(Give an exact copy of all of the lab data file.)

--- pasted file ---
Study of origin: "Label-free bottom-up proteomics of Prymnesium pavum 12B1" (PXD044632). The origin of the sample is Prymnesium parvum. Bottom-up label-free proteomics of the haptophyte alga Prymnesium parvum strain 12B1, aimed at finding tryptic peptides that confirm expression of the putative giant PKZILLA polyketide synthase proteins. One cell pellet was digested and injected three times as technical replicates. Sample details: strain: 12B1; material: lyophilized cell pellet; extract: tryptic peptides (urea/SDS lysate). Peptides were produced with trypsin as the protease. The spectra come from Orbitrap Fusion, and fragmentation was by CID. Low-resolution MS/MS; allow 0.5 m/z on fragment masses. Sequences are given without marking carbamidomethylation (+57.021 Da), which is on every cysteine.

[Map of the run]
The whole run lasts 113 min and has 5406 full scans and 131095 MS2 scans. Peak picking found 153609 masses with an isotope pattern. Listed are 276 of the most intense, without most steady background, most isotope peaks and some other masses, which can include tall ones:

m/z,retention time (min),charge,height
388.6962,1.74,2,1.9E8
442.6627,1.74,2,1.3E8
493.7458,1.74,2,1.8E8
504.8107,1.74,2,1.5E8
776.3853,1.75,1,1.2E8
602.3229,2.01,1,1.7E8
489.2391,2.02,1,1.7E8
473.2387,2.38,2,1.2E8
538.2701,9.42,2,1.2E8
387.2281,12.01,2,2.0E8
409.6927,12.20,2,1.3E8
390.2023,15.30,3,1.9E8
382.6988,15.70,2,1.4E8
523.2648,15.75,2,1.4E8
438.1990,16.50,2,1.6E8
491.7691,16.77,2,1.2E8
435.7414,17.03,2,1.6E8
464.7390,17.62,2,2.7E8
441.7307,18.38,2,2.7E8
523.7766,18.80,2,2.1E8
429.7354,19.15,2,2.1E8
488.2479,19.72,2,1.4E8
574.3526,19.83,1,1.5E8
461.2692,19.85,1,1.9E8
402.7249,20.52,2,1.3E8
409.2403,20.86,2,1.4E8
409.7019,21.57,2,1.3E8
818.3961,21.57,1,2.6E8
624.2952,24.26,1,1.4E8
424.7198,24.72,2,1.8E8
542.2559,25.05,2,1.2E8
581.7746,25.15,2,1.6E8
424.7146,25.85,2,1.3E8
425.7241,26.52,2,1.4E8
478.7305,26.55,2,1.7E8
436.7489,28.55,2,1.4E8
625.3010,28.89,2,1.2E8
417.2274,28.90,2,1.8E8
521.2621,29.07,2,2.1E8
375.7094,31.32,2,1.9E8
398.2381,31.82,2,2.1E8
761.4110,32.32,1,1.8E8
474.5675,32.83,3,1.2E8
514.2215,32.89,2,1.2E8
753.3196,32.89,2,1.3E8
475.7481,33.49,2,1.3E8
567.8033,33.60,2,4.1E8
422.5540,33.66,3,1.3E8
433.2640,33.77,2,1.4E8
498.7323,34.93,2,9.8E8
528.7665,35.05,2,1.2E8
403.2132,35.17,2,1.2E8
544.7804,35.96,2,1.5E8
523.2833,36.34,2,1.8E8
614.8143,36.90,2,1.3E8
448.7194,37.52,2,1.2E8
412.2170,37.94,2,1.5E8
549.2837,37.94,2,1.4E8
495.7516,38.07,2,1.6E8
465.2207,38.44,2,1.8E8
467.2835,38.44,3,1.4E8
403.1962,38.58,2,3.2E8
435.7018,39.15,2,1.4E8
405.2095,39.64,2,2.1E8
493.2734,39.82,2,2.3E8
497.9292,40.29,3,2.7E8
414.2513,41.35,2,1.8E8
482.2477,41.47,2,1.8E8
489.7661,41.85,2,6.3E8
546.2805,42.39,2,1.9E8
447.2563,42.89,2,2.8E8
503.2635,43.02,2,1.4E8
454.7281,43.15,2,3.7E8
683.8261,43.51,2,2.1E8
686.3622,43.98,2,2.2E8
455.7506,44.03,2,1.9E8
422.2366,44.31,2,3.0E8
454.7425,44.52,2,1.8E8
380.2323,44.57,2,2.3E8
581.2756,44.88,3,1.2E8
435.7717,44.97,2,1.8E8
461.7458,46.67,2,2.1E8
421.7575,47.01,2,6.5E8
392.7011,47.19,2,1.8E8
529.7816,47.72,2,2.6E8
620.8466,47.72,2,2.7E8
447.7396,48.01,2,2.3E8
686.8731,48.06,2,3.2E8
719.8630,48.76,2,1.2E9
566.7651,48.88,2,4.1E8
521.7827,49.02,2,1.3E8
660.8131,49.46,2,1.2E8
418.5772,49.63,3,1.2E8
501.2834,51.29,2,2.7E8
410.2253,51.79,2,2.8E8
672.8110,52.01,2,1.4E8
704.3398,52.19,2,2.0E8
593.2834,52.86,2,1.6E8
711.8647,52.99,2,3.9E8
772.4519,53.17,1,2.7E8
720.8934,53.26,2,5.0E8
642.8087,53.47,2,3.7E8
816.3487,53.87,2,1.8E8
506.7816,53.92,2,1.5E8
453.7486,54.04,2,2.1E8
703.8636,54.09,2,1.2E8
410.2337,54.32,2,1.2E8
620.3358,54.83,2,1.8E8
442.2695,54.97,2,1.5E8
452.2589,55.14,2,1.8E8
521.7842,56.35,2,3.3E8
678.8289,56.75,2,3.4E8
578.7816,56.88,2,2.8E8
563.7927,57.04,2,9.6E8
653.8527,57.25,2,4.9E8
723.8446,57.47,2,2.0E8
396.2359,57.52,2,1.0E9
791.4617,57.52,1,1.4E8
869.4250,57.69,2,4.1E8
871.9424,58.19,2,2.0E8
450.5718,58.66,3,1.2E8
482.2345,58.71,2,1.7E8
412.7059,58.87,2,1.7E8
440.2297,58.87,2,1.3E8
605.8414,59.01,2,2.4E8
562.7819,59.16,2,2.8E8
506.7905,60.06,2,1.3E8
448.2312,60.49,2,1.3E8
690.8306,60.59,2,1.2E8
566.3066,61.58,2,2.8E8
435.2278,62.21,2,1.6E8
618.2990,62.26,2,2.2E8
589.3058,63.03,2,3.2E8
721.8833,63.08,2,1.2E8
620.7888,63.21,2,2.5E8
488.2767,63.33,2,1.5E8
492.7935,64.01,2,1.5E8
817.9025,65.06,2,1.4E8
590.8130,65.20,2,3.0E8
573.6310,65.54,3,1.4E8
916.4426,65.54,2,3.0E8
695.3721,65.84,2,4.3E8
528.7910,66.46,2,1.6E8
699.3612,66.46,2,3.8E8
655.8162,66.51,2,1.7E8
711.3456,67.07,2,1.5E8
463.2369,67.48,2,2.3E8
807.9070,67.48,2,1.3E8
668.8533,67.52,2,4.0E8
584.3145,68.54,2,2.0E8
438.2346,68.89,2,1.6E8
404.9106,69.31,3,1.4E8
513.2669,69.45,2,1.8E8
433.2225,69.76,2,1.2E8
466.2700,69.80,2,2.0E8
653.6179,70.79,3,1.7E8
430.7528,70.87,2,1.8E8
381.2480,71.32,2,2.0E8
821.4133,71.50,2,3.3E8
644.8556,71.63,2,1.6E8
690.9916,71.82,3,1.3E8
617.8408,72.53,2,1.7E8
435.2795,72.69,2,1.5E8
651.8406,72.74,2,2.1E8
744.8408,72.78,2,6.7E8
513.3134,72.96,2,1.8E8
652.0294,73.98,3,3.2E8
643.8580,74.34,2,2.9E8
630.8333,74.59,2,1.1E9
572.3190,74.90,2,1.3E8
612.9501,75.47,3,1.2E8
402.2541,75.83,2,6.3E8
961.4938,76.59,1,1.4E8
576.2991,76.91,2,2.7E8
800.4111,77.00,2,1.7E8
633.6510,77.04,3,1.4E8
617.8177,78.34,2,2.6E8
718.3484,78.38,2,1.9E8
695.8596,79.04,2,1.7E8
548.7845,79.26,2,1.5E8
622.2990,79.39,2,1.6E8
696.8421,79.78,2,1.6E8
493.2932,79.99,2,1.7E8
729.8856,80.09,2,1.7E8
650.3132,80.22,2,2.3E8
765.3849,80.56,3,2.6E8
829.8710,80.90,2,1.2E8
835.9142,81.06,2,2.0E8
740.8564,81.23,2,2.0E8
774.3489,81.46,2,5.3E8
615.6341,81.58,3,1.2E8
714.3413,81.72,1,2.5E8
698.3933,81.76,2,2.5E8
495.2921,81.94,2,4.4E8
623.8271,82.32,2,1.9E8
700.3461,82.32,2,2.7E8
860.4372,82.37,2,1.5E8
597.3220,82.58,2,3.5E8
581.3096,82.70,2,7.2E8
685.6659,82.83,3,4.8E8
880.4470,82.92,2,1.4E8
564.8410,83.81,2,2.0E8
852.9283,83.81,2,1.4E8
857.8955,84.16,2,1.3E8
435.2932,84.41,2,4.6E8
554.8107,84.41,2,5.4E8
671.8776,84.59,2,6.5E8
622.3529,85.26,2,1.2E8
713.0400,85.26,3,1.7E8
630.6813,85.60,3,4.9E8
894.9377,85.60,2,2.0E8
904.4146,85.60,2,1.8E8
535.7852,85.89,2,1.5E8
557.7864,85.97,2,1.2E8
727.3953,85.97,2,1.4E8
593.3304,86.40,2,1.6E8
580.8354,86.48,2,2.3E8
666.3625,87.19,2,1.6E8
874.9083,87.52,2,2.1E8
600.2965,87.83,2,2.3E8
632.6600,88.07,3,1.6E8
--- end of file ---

Study of origin: "Label-free bottom-up proteomics of Prymnesium pavum 12B1" (PXD044632). The origin of the sample is Prymnesium parvum. Bottom-up label-free proteomics of the haptophyte alga Prymnesium parvum strain 12B1, aimed at finding tryptic peptides that confirm expression of the putative giant PKZILLA polyketide synthase proteins. One cell pellet was digested and injected three times as technical replicates. Sample details: strain: 12B1; material: lyophilized cell pellet; extract: tryptic peptides (urea/SDS lysate). Peptides were produced with trypsin as the protease. The spectra come from Orbitrap Fusion, and fragmentation was by CID. Low-resolution MS/MS; allow 0.5 m/z on fragment masses. Sequences are given without marking carbamidomethylation (+57.021 Da), which is on every cysteine.

[Map of the run]
The whole run lasts 113 min and has 5406 full scans and 131095 MS2 scans. Peak picking found 153609 masses with an isotope pattern. Listed are 276 of the most intense, without most steady background, most isotope peaks and some other masses, which can include tall ones:

m/z,retention time (min),charge,height
388.6962,1.74,2,1.9E8
442.6627,1.74,2,1.3E8
493.7458,1.74,2,1.8E8
504.8107,1.74,2,1.5E8
776.3853,1.75,1,1.2E8
602.3229,2.01,1,1.7E8
489.2391,2.02,1,1.7E8
473.2387,2.38,2,1.2E8
538.2701,9.42,2,1.2E8
387.2281,12.01,2,2.0E8
409.6927,12.20,2,1.3E8
390.2023,15.30,3,1.9E8
382.6988,15.70,2,1.4E8
523.2648,15.75,2,1.4E8
438.1990,16.50,2,1.6E8
491.7691,16.77,2,1.2E8
435.7414,17.03,2,1.6E8
464.7390,17.62,2,2.7E8
441.7307,18.38,2,2.7E8
523.7766,18.80,2,2.1E8
429.7354,19.15,2,2.1E8
488.2479,19.72,2,1.4E8
574.3526,19.83,1,1.5E8
461.2692,19.85,1,1.9E8
402.7249,20.52,2,1.3E8
409.2403,20.86,2,1.4E8
409.7019,21.57,2,1.3E8
818.3961,21.57,1,2.6E8
624.2952,24.26,1,1.4E8
424.7198,24.72,2,1.8E8
542.2559,25.05,2,1.2E8
581.7746,25.15,2,1.6E8
424.7146,25.85,2,1.3E8
425.7241,26.52,2,1.4E8
478.7305,26.55,2,1.7E8
436.7489,28.55,2,1.4E8
625.3010,28.89,2,1.2E8
417.2274,28.90,2,1.8E8
521.2621,29.07,2,2.1E8
375.7094,31.32,2,1.9E8
398.2381,31.82,2,2.1E8
761.4110,32.32,1,1.8E8
474.5675,32.83,3,1.2E8
514.2215,32.89,2,1.2E8
753.3196,32.89,2,1.3E8
475.7481,33.49,2,1.3E8
567.8033,33.60,2,4.1E8
422.5540,33.66,3,1.3E8
433.2640,33.77,2,1.4E8
498.7323,34.93,2,9.8E8
528.7665,35.05,2,1.2E8
403.2132,35.17,2,1.2E8
544.7804,35.96,2,1.5E8
523.2833,36.34,2,1.8E8
614.8143,36.90,2,1.3E8
448.7194,37.52,2,1.2E8
412.2170,37.94,2,1.5E8
549.2837,37.94,2,1.4E8
495.7516,38.07,2,1.6E8
465.2207,38.44,2,1.8E8
467.2835,38.44,3,1.4E8
403.1962,38.58,2,3.2E8
435.7018,39.15,2,1.4E8
405.2095,39.64,2,2.1E8
493.2734,39.82,2,2.3E8
497.9292,40.29,3,2.7E8
414.2513,41.35,2,1.8E8
482.2477,41.47,2,1.8E8
489.7661,41.85,2,6.3E8
546.2805,42.39,2,1.9E8
447.2563,42.89,2,2.8E8
503.2635,43.02,2,1.4E8
454.7281,43.15,2,3.7E8
683.8261,43.51,2,2.1E8
686.3622,43.98,2,2.2E8
455.7506,44.03,2,1.9E8
422.2366,44.31,2,3.0E8
454.7425,44.52,2,1.8E8
380.2323,44.57,2,2.3E8
581.2756,44.88,3,1.2E8
435.7717,44.97,2,1.8E8
461.7458,46.67,2,2.1E8
421.7575,47.01,2,6.5E8
392.7011,47.19,2,1.8E8
529.7816,47.72,2,2.6E8
620.8466,47.72,2,2.7E8
447.7396,48.01,2,2.3E8
686.8731,48.06,2,3.2E8
719.8630,48.76,2,1.2E9
566.7651,48.88,2,4.1E8
521.7827,49.02,2,1.3E8
660.8131,49.46,2,1.2E8
418.5772,49.63,3,1.2E8
501.2834,51.29,2,2.7E8
410.2253,51.79,2,2.8E8
672.8110,52.01,2,1.4E8
704.3398,52.19,2,2.0E8
593.2834,52.86,2,1.6E8
711.8647,52.99,2,3.9E8
772.4519,53.17,1,2.7E8
720.8934,53.26,2,5.0E8
642.8087,53.47,2,3.7E8
816.3487,53.87,2,1.8E8
506.7816,53.92,2,1.5E8
453.7486,54.04,2,2.1E8
703.8636,54.09,2,1.2E8
410.2337,54.32,2,1.2E8
620.3358,54.83,2,1.8E8
442.2695,54.97,2,1.5E8
452.2589,55.14,2,1.8E8
521.7842,56.35,2,3.3E8
678.8289,56.75,2,3.4E8
578.7816,56.88,2,2.8E8
563.7927,57.04,2,9.6E8
653.8527,57.25,2,4.9E8
723.8446,57.47,2,2.0E8
396.2359,57.52,2,1.0E9
791.4617,57.52,1,1.4E8
869.4250,57.69,2,4.1E8
871.9424,58.19,2,2.0E8
450.5718,58.66,3,1.2E8
482.2345,58.71,2,1.7E8
412.7059,58.87,2,1.7E8
440.2297,58.87,2,1.3E8
605.8414,59.01,2,2.4E8
562.7819,59.16,2,2.8E8
506.7905,60.06,2,1.3E8
448.2312,60.49,2,1.3E8
690.8306,60.59,2,1.2E8
566.3066,61.58,2,2.8E8
435.2278,62.21,2,1.6E8
618.2990,62.26,2,2.2E8
589.3058,63.03,2,3.2E8
721.8833,63.08,2,1.2E8
620.7888,63.21,2,2.5E8
488.2767,63.33,2,1.5E8
492.7935,64.01,2,1.5E8
817.9025,65.06,2,1.4E8
590.8130,65.20,2,3.0E8
573.6310,65.54,3,1.4E8
916.4426,65.54,2,3.0E8
695.3721,65.84,2,4.3E8
528.7910,66.46,2,1.6E8
699.3612,66.46,2,3.8E8
655.8162,66.51,2,1.7E8
711.3456,67.07,2,1.5E8
463.2369,67.48,2,2.3E8
807.9070,67.48,2,1.3E8
668.8533,67.52,2,4.0E8
584.3145,68.54,2,2.0E8
438.2346,68.89,2,1.6E8
404.9106,69.31,3,1.4E8
513.2669,69.45,2,1.8E8
433.2225,69.76,2,1.2E8
466.2700,69.80,2,2.0E8
653.6179,70.79,3,1.7E8
430.7528,70.87,2,1.8E8
381.2480,71.32,2,2.0E8
821.4133,71.50,2,3.3E8
644.8556,71.63,2,1.6E8
690.9916,71.82,3,1.3E8
617.8408,72.53,2,1.7E8
435.2795,72.69,2,1.5E8
651.8406,72.74,2,2.1E8
744.8408,72.78,2,6.7E8
513.3134,72.96,2,1.8E8
652.0294,73.98,3,3.2E8
643.8580,74.34,2,2.9E8
630.8333,74.59,2,1.1E9
572.3190,74.90,2,1.3E8
612.9501,75.47,3,1.2E8
402.2541,75.83,2,6.3E8
961.4938,76.59,1,1.4E8
576.2991,76.91,2,2.7E8
800.4111,77.00,2,1.7E8
633.6510,77.04,3,1.4E8
617.8177,78.34,2,2.6E8
718.3484,78.38,2,1.9E8
695.8596,79.04,2,1.7E8
548.7845,79.26,2,1.5E8
622.2990,79.39,2,1.6E8
696.8421,79.78,2,1.6E8
493.2932,79.99,2,1.7E8
729.8856,80.09,2,1.7E8
650.3132,80.22,2,2.3E8
765.3849,80.56,3,2.6E8
829.8710,80.90,2,1.2E8
835.9142,81.06,2,2.0E8
740.8564,81.23,2,2.0E8
774.3489,81.46,2,5.3E8
615.6341,81.58,3,1.2E8
714.3413,81.72,1,2.5E8
698.3933,81.76,2,2.5E8
495.2921,81.94,2,4.4E8
623.8271,82.32,2,1.9E8
700.3461,82.32,2,2.7E8
860.4372,82.37,2,1.5E8
597.3220,82.58,2,3.5E8
581.3096,82.70,2,7.2E8
685.6659,82.83,3,4.8E8
880.4470,82.92,2,1.4E8
564.8410,83.81,2,2.0E8
852.9283,83.81,2,1.4E8
857.8955,84.16,2,1.3E8
435.2932,84.41,2,4.6E8
554.8107,84.41,2,5.4E8
671.8776,84.59,2,6.5E8
622.3529,85.26,2,1.2E8
713.0400,85.26,3,1.7E8
630.6813,85.60,3,4.9E8
894.9377,85.60,2,2.0E8
904.4146,85.60,2,1.8E8
535.7852,85.89,2,1.5E8
557.7864,85.97,2,1.2E8
727.3953,85.97,2,1.4E8
593.3304,86.40,2,1.6E8
580.8354,86.48,2,2.3E8
666.3625,87.19,2,1.6E8
874.9083,87.52,2,2.1E8
600.2965,87.83,2,2.3E8
632.6600,88.07,3,1.6E8